[Review] Farabel – Nintendo Switch

Written by Akio Kahoshi
  • Developer:  Frogames 
  • Publisher: Drageus Games
  • Release date: 20/12/2019
  • Price: £8.99 / $9.99
  • Review code provided by Drageus Games


Farabel is a turn-based strategy game played on a hexagonal board with a unique premise. You begin at the end of the game, and with each level you beat, you move back in time to the previous level until eventually, you reach the start. Time travel also plays a part in the combat, with King Cendor having the ability to return one allied unit back to their state at the beginning of the turn. This ability also heals and buffs the unit, allowing for different strategies depending on which unit you use it on.

However, time travel also works against you as each time you go back into the past, Cendor loses a level. Cendor is the primary unit for the campaign, your most powerful combatant, and his death means a game over. That is one of the oddities of Farabel, as the missions get harder your best unit slowly gets weaker. A nice aspect though is that you can freely choose where his remaining skill points are allocated, giving the ability to try different builds if a specific mission is proving difficult.

This feature is probably what feels most out of place though while playing through the story. Games have thought us that as we progress through games our characters should grow stronger, not weaker. Protecting your king becomes more important the further you go, as he can quickly be overwhelmed. While I do not want to see all new games mimicking this, the backward progression of the campaign certainly sets Farabel apart from other similar games.


The campaign story is about the Kingdom of Farabel winning a war against an enemy made up of monsters like orcs and goblins, though at the start of the game we do not know what. One drawback of the time-traveling premise is that the game cannot tell us a coherent linear story, so the story for most levels involves a set up of why the current battle is happening (oh no our scout was put to sleep by a goblin, let’s hunt them down!) and a few lines of the King and High Priestess bickering. Its enough to make the stages interesting, but reduces the overall impact of the story.

Each unit in the game has passive and active skills. The knight, for example, gets a +3 bonus to attacks if it moves in a straight line before attacking. Leveraging the different abilities while accounting for the enemy abilities is the key to winning each battle.

The actual stages do have a good variety, with hazards and goals changing from battle to battle. However, while the game is a strategy game the actual amount of strategy is limited. As there is no true randomness to each level, it is more like a puzzle with there always being an optimal solution. You are given a set amount of units, the enemy has a set amount of units, and you must finish the win condition without the king dying first. It is fun, but do not expect the kind of complex strategies a 4X or RTS game requires.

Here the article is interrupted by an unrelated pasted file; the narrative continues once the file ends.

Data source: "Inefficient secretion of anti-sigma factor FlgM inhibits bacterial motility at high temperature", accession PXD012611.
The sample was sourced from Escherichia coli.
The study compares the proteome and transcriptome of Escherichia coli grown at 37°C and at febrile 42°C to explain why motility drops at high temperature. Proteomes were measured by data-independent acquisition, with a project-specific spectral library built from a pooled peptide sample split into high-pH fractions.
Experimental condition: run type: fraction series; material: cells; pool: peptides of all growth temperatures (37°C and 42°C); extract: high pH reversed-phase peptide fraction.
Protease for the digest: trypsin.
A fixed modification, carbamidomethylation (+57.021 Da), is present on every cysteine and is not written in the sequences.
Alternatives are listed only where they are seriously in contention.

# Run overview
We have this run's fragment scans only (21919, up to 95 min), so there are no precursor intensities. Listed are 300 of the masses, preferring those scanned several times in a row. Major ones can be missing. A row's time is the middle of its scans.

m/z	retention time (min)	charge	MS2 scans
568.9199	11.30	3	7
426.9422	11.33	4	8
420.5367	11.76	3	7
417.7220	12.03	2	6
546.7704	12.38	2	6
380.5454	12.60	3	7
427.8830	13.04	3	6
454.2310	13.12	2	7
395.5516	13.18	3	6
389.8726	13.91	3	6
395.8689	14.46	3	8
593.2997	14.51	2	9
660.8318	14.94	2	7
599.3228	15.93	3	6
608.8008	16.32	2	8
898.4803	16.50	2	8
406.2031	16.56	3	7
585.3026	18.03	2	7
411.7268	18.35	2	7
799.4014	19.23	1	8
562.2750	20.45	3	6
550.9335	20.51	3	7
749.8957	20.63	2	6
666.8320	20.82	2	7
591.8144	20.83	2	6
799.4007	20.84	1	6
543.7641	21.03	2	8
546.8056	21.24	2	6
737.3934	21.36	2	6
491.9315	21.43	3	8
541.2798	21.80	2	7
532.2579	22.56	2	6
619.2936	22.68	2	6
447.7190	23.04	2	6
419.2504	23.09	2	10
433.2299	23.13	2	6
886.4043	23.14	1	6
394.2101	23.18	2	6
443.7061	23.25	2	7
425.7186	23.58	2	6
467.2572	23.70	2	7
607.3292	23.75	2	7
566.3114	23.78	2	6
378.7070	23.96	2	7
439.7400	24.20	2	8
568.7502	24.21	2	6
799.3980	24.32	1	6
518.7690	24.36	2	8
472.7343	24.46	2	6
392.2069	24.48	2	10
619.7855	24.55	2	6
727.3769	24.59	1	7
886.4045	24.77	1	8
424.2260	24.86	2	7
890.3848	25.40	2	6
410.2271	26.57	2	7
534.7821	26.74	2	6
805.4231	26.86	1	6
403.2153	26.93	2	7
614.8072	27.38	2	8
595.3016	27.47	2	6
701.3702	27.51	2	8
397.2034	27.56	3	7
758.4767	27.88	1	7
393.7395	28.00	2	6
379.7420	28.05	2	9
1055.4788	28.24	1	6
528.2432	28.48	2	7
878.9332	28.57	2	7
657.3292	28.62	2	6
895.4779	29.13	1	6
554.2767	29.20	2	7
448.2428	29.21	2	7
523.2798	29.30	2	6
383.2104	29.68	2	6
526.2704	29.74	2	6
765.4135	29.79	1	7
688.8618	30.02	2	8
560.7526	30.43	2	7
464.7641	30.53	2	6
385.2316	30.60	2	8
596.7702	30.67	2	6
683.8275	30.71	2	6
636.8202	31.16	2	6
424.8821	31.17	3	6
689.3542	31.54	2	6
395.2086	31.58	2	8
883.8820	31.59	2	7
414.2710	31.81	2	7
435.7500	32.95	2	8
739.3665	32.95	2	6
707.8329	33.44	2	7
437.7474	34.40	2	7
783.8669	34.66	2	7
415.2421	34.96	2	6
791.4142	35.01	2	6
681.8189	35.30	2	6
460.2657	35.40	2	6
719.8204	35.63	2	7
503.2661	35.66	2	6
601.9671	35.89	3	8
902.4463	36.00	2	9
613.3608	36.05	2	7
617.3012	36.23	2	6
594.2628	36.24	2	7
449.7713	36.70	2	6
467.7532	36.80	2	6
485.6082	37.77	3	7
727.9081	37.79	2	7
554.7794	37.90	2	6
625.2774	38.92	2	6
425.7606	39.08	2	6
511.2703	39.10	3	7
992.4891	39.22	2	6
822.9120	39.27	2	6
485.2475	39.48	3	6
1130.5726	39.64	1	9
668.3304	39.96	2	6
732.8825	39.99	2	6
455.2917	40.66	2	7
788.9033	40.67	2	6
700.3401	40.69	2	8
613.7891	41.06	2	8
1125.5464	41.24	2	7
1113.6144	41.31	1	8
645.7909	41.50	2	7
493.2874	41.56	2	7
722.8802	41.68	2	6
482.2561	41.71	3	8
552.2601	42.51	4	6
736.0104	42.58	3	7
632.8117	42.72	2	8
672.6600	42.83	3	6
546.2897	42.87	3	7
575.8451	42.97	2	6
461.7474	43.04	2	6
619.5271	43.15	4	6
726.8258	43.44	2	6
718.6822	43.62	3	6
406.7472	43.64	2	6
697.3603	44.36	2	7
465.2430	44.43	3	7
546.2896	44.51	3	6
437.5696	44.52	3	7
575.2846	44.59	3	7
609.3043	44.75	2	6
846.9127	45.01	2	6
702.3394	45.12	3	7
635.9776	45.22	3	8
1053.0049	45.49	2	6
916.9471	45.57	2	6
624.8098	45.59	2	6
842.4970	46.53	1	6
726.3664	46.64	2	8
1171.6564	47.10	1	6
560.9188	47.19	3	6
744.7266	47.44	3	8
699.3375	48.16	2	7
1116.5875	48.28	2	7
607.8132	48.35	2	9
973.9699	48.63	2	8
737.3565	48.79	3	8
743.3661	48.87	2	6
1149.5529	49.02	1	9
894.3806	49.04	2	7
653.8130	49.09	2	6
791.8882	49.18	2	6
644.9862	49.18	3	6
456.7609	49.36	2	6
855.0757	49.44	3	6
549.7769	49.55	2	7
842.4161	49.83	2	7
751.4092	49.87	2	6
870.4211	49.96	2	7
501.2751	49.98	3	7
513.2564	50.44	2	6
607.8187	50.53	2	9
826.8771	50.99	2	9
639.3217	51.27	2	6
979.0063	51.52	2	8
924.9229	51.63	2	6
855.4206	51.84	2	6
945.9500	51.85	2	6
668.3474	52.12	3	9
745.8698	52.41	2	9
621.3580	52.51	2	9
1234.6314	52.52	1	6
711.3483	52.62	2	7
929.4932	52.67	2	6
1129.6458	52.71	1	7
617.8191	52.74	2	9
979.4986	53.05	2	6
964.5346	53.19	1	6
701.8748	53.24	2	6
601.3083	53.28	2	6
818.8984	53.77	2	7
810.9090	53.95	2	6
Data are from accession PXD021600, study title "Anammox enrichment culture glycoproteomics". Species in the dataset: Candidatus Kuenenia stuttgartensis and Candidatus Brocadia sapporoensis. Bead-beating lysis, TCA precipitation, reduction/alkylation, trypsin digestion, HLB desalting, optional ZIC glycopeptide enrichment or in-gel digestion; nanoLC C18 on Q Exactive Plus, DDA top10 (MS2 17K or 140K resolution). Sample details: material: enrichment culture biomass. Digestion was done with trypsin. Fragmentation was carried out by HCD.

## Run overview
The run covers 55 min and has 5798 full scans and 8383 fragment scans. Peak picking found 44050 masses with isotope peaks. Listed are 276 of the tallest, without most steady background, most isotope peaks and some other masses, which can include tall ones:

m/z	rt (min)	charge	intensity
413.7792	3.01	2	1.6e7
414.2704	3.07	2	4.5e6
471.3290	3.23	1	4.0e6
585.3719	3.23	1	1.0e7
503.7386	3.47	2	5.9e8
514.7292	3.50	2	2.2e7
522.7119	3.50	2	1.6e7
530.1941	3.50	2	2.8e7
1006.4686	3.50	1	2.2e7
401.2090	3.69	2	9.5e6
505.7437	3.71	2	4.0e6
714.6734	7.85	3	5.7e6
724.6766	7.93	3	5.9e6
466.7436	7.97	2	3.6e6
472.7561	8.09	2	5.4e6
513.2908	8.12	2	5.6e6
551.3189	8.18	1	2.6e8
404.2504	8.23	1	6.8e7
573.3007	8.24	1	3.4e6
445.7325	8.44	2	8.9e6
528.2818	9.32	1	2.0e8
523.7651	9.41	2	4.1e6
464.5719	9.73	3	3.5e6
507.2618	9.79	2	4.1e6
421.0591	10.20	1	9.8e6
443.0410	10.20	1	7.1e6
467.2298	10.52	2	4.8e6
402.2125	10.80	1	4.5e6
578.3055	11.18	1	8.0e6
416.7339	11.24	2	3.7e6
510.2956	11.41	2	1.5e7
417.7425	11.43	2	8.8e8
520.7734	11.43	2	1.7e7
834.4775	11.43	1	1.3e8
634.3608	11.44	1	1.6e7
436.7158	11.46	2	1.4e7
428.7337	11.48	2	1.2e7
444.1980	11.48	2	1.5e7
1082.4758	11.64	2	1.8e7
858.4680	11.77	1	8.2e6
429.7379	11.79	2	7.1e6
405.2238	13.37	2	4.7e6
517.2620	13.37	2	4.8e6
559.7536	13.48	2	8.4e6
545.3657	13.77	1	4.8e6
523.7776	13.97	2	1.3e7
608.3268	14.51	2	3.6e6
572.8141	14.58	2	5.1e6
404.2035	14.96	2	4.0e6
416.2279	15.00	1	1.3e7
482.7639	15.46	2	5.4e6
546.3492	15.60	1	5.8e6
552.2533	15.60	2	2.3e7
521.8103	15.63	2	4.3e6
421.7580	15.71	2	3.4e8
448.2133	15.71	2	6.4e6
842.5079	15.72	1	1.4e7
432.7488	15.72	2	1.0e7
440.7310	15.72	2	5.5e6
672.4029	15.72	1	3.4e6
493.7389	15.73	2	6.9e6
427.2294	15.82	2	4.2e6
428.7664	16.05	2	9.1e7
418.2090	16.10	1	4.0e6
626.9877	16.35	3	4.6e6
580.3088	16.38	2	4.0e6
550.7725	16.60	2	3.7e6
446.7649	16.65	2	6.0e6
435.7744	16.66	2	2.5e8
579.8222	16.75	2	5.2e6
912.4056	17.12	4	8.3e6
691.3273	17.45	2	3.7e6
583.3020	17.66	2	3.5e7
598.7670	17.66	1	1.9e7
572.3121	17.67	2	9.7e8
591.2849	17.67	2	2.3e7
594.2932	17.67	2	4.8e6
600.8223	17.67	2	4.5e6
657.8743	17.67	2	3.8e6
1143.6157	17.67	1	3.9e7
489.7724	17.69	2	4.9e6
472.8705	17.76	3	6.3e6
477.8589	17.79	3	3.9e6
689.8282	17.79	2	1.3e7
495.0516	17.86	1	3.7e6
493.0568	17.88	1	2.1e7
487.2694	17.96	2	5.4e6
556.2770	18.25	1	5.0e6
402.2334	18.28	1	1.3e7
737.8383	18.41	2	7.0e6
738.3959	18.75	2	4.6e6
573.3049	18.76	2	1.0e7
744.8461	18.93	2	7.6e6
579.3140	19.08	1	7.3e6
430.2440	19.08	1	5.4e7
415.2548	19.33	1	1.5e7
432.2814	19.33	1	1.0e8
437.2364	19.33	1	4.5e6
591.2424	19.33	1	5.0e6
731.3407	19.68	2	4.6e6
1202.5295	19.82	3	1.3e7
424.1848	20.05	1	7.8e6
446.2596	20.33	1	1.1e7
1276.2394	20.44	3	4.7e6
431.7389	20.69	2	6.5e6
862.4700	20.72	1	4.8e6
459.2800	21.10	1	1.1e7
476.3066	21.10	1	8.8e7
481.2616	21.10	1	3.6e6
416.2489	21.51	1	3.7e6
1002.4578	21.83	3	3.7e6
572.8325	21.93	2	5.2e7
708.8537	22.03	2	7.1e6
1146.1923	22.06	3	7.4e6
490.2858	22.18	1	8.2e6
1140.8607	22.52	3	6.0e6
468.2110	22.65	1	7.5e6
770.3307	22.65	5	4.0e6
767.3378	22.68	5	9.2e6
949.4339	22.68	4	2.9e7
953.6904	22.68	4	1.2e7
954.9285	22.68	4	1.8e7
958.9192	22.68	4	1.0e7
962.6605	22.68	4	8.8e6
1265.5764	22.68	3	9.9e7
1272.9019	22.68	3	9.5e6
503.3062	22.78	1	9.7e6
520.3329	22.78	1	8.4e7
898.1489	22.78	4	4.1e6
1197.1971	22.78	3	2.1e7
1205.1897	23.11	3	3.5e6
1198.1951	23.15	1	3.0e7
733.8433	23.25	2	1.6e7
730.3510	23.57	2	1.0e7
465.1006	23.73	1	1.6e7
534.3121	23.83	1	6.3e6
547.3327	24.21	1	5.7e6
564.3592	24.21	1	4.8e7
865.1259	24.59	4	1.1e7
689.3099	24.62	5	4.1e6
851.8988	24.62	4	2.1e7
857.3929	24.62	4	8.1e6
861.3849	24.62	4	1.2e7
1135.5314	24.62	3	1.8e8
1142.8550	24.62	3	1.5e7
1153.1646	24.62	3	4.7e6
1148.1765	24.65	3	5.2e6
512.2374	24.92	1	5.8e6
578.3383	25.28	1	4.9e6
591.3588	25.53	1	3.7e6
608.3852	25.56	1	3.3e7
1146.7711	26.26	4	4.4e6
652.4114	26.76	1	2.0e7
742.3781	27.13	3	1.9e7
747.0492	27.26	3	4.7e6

In addition to being fun, the Farabel looks good as well. The game has a fairly unique style that looks sharp in both handheld and docked mode. I did not encounter and frame rate issues, though I did encounter a strange bug after using the king’s time ability that caused me to be unable to attack an enemy after my unit time-traveled onto him. This cleared up once the enemy unit moved from that hex.

The UI is clean, though the tutorial is a must so you don’t spend a few turns fumbling around trying to understand what means what. The controls were straight forward, but I did not like that once I committed to a move I could not change my mind. It also meany any unused hexes of movement were lost if I chose the wrong hex. A minor complaint fixed by choosing my movements more carefully.


Once the campaign has been completed, you can replay levels to earn optional “Stars” from doing special challenges. Typical keeping all your units alive or beating the battle by a certain turn count. Beyond that, there is not a lot of replayability to the campaign Thankfully for those that want it, the game does have a separate battle mode where the player can fight against the CPU in Classic Mode or Defense Mode.

In Classic Mode the player and CPU are given a set number of points used to by units. Stronger units cost more and cheaper costs less. Both sides then fight until one side destroys all the enemy units. Defense Mode pits the player against an unlimited series of enemies until eventually, the player loses. Essentially a horde mode. Unfortunately, there is no multiplayer which would have brought a lot more replayability to the game.

Frustratingly the PC version boasts leaderboards and daily challenges, both of which appear absent in the copy used for this review. Given Nintendo’s support of crossplay, this seems an odd omission.


For an indie strategy game, Farabel manages to be fun with a unique premise. While the replayability of the game is certainly limited, the campaign alone is well worth the price. Sharp visuals look great on the Switch, it is just too bad there is no multiplayer.


  • Sharp graphics
  • Fun campaign with a unique premise
  • Clean, easy to use UI


  • Limited replayability
  • No multiplayer

Any fan of turn based strategy games should at least give this game a look. It will scratch the strategy itch, at least for a little while.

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